To quote the book, “But the tale about the event still in wide circulation today is not giving – and is not particularly interested in giving – the historical past as it really happened. It is interpreting the event in light of the present situation.”

            The very next section of Ehrman’s book talks about “Jesus as Remembered in the Gospel of Mark”, so historical past (Jesus in 33AD) as interpreted in light of the present situation (70AD destruction of the Temple).
            Later chapters deal with “The Kaleidoscopic Memories of Jesus: John, Thomas, and a Range of Others”.

            Ehrman should have even thrown in the Razis story in Second Maccabees.

          • Neko

            That’s all well and good, but it’s a different subject from whether Paul anticipated the destruction of the Temple.

          • Gary

            I think Paul anticipated the destruction of the entire world as he knew it. I am not so sure he had a problem with the Temple. So actually, just conjecture, if Paul knew about the Olivet discourse prediction by Jesus (assuming that it was true and not myth), Paul may have actually disagreed with Jesus. But my overall emphasis, good or bad – is Paul and his followers would have disappeared into history with not a trace, other than some re-copied old letters – if the Temple hadn’t been destroyed in 70AD. Then Jesus and his brother James would have been in the same class as Valentinus. Interesting side light, but no one would really care. If you take away the religious aspect (divinity of Jesus) away from it, no one would deal so emotionally about the subject.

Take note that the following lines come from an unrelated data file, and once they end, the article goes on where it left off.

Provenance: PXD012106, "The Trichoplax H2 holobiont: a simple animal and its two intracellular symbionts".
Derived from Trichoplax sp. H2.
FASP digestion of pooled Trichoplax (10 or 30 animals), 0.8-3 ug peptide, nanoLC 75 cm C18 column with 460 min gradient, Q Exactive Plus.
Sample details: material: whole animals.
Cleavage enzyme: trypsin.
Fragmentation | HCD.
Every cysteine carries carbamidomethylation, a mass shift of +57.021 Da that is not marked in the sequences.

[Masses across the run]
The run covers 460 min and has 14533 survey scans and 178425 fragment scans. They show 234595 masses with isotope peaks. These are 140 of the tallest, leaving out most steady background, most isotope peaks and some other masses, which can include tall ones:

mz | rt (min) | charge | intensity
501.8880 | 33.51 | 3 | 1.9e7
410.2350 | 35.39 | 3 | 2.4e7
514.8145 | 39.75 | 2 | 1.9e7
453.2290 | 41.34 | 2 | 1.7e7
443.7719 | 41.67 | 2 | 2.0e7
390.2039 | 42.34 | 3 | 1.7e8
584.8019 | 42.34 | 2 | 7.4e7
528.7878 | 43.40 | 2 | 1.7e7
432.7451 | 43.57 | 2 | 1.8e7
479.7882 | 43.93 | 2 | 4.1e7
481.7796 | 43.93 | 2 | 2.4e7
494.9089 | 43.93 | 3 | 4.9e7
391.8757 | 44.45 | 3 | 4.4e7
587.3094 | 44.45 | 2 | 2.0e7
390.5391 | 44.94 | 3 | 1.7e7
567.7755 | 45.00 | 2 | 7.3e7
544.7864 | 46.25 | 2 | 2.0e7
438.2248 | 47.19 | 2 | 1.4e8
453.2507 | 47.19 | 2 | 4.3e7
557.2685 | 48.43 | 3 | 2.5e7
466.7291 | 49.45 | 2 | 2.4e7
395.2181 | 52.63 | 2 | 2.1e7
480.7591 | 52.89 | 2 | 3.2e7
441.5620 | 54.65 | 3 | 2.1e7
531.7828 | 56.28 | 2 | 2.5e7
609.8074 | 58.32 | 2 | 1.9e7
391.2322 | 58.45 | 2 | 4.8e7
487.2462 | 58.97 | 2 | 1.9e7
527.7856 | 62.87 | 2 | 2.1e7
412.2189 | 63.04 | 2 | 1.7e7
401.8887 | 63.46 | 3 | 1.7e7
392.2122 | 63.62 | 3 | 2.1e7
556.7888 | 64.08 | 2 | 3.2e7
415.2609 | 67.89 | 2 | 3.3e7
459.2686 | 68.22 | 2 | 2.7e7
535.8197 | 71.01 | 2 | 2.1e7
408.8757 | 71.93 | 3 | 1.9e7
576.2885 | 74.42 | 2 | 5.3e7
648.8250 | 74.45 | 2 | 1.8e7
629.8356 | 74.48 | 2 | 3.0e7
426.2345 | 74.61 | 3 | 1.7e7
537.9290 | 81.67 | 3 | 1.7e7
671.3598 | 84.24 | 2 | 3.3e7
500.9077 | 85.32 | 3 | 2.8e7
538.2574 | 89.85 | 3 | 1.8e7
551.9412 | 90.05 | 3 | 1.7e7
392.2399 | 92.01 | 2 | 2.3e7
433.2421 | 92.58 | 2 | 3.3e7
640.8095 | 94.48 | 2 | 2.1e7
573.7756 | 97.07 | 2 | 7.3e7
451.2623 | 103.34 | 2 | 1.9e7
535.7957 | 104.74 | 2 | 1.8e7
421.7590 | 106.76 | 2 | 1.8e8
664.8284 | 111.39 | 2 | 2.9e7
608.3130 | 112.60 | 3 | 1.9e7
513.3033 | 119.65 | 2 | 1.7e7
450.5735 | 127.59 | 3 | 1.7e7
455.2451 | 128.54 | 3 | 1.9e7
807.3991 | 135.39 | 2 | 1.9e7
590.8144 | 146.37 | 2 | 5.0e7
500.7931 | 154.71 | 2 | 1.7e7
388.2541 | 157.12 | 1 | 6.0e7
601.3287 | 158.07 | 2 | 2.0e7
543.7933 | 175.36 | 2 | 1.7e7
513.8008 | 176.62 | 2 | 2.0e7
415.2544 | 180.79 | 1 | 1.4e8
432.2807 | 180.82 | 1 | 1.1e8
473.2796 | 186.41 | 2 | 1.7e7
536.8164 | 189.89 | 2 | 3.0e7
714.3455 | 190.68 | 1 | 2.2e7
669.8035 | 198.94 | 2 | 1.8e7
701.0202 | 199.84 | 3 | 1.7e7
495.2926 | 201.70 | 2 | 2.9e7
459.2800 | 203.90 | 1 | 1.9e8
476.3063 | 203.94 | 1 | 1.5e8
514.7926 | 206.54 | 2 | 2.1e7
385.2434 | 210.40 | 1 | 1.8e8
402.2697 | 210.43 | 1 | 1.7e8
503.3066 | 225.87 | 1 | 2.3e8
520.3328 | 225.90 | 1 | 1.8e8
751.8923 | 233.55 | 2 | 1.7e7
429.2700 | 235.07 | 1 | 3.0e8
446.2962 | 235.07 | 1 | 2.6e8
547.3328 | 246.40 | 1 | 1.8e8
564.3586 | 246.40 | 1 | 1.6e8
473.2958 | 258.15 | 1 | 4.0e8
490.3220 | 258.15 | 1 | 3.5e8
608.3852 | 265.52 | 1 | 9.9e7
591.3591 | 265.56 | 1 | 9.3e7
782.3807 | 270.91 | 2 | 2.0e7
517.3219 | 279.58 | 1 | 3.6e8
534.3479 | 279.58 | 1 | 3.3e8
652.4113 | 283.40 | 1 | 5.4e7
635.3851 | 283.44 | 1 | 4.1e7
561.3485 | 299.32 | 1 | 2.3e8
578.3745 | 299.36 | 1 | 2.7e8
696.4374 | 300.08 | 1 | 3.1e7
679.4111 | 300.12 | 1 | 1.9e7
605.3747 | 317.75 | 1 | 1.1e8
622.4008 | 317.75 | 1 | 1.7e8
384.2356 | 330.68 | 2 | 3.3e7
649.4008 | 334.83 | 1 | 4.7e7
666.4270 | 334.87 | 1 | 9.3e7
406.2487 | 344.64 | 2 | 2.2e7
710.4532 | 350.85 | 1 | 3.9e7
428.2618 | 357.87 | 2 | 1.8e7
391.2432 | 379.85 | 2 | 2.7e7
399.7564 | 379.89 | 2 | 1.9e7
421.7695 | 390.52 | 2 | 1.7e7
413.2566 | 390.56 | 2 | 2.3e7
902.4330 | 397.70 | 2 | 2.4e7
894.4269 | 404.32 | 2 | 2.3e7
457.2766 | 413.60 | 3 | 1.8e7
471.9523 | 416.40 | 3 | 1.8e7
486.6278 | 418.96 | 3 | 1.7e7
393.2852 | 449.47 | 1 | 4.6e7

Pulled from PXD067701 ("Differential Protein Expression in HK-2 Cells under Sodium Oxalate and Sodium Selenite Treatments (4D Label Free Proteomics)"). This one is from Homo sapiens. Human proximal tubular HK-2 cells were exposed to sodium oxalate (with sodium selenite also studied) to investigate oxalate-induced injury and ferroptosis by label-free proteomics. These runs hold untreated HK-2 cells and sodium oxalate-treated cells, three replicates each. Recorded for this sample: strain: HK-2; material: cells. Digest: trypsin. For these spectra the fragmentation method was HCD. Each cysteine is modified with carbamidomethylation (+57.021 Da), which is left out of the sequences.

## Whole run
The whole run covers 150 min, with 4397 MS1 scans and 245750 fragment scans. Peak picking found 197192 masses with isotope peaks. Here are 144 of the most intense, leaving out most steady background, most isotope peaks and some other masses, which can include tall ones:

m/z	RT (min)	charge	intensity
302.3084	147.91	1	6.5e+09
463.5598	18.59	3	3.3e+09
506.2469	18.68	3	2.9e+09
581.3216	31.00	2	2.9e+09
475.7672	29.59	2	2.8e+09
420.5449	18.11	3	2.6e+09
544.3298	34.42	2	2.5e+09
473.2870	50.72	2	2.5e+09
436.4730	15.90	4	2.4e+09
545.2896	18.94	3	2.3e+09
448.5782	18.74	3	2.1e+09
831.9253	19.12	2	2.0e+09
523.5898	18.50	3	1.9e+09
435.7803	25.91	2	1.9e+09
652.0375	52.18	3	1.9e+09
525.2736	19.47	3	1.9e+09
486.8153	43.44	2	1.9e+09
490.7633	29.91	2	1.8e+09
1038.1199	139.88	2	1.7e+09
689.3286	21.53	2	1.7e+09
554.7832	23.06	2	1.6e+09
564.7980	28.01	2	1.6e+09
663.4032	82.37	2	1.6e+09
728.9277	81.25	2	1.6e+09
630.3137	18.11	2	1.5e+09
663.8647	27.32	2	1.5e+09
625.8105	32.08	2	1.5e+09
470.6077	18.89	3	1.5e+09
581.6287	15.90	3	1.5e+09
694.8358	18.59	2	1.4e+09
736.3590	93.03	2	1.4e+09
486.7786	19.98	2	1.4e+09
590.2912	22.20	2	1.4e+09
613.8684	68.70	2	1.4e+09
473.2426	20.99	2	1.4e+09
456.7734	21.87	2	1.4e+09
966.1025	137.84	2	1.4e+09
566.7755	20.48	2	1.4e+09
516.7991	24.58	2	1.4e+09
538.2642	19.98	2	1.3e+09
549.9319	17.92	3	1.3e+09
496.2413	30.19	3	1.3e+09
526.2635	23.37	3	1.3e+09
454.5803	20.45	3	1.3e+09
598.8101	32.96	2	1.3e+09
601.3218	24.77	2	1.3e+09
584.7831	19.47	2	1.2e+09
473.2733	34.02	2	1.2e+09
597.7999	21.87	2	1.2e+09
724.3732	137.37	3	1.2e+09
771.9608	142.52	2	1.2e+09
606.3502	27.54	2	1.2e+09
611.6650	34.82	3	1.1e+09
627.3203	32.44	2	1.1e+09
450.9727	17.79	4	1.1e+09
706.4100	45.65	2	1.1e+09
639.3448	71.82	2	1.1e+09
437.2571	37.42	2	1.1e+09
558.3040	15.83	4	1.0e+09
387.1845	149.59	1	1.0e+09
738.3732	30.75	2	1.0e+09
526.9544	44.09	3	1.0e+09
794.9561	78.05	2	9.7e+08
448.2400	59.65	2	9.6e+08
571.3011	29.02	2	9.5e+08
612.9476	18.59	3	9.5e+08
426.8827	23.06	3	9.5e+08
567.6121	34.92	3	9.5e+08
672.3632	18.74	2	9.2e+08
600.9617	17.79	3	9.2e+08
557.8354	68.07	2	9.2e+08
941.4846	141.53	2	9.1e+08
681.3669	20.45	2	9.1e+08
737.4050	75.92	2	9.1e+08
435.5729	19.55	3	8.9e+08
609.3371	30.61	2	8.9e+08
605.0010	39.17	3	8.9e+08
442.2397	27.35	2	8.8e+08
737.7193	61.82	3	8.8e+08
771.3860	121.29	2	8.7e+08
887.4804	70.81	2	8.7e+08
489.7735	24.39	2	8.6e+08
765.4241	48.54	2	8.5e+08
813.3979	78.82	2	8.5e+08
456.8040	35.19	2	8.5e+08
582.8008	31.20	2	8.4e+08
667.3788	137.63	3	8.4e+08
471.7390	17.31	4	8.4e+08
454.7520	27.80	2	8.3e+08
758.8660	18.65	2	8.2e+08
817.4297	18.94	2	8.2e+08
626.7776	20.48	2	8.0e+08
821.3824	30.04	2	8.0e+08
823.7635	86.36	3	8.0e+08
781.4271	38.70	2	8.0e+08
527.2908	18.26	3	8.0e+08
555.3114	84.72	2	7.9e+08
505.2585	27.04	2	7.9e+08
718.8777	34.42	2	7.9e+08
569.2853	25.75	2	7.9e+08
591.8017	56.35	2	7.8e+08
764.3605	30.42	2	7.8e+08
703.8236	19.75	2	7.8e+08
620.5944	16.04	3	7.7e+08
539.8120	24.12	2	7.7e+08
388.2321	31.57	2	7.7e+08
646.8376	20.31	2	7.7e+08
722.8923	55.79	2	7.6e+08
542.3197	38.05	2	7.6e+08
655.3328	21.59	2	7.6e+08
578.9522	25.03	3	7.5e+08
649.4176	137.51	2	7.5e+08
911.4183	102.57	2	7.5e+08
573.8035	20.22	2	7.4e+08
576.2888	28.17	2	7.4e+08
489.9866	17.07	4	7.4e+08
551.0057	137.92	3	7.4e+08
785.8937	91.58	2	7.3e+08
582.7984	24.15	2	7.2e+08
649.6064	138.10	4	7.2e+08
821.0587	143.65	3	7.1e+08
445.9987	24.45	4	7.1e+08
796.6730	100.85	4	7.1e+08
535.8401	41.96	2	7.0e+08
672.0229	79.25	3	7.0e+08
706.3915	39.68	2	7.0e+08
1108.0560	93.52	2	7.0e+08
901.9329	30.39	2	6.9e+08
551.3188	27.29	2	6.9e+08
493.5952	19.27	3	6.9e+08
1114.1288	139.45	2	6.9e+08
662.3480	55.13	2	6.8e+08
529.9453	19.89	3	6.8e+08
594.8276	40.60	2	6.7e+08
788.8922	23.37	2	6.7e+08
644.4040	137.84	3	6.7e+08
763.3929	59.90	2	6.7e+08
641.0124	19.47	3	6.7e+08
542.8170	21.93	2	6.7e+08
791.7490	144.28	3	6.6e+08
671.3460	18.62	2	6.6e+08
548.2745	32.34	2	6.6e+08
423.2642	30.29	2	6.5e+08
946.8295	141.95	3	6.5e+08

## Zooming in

• Gary

            Back to Masada and Ehrman’s book – the thing that changed Masada from an embarrassing failure sidenote in history, to a major hero-status story, was looking at the past from the influence of emotional present events. So maybe the same thing happened to Paul. The gospels established Jesus as a martyred hero, then God, and then Paul became famous post 70AD, based upon Jesus becoming God. Paul may have been unlucky in love, but extremely lucky and famous by current events in 70AD.

            Just conjecture – I don’t really know.

          • Neko

            The interpretation of the past in terms of the present is a given.

            You’re aware Paul preceded the gospels, right?

          • Gary

            Jesus and Paul (past) were both “reinterpreted” by the future (Temple destroyed, Gospels and Acts PR). Not that they didn’t exist. Just that they were relatively insignificant beforehand. Paul did’t even get mentioned by Josephus (even if you might believe Jesus was mentioned). You’d think a fellow High level Jew would mention Paul, if he was such a mover and shaker. (“How Jesus Became God”, Ehrman seems to give the mechanics of such a thing).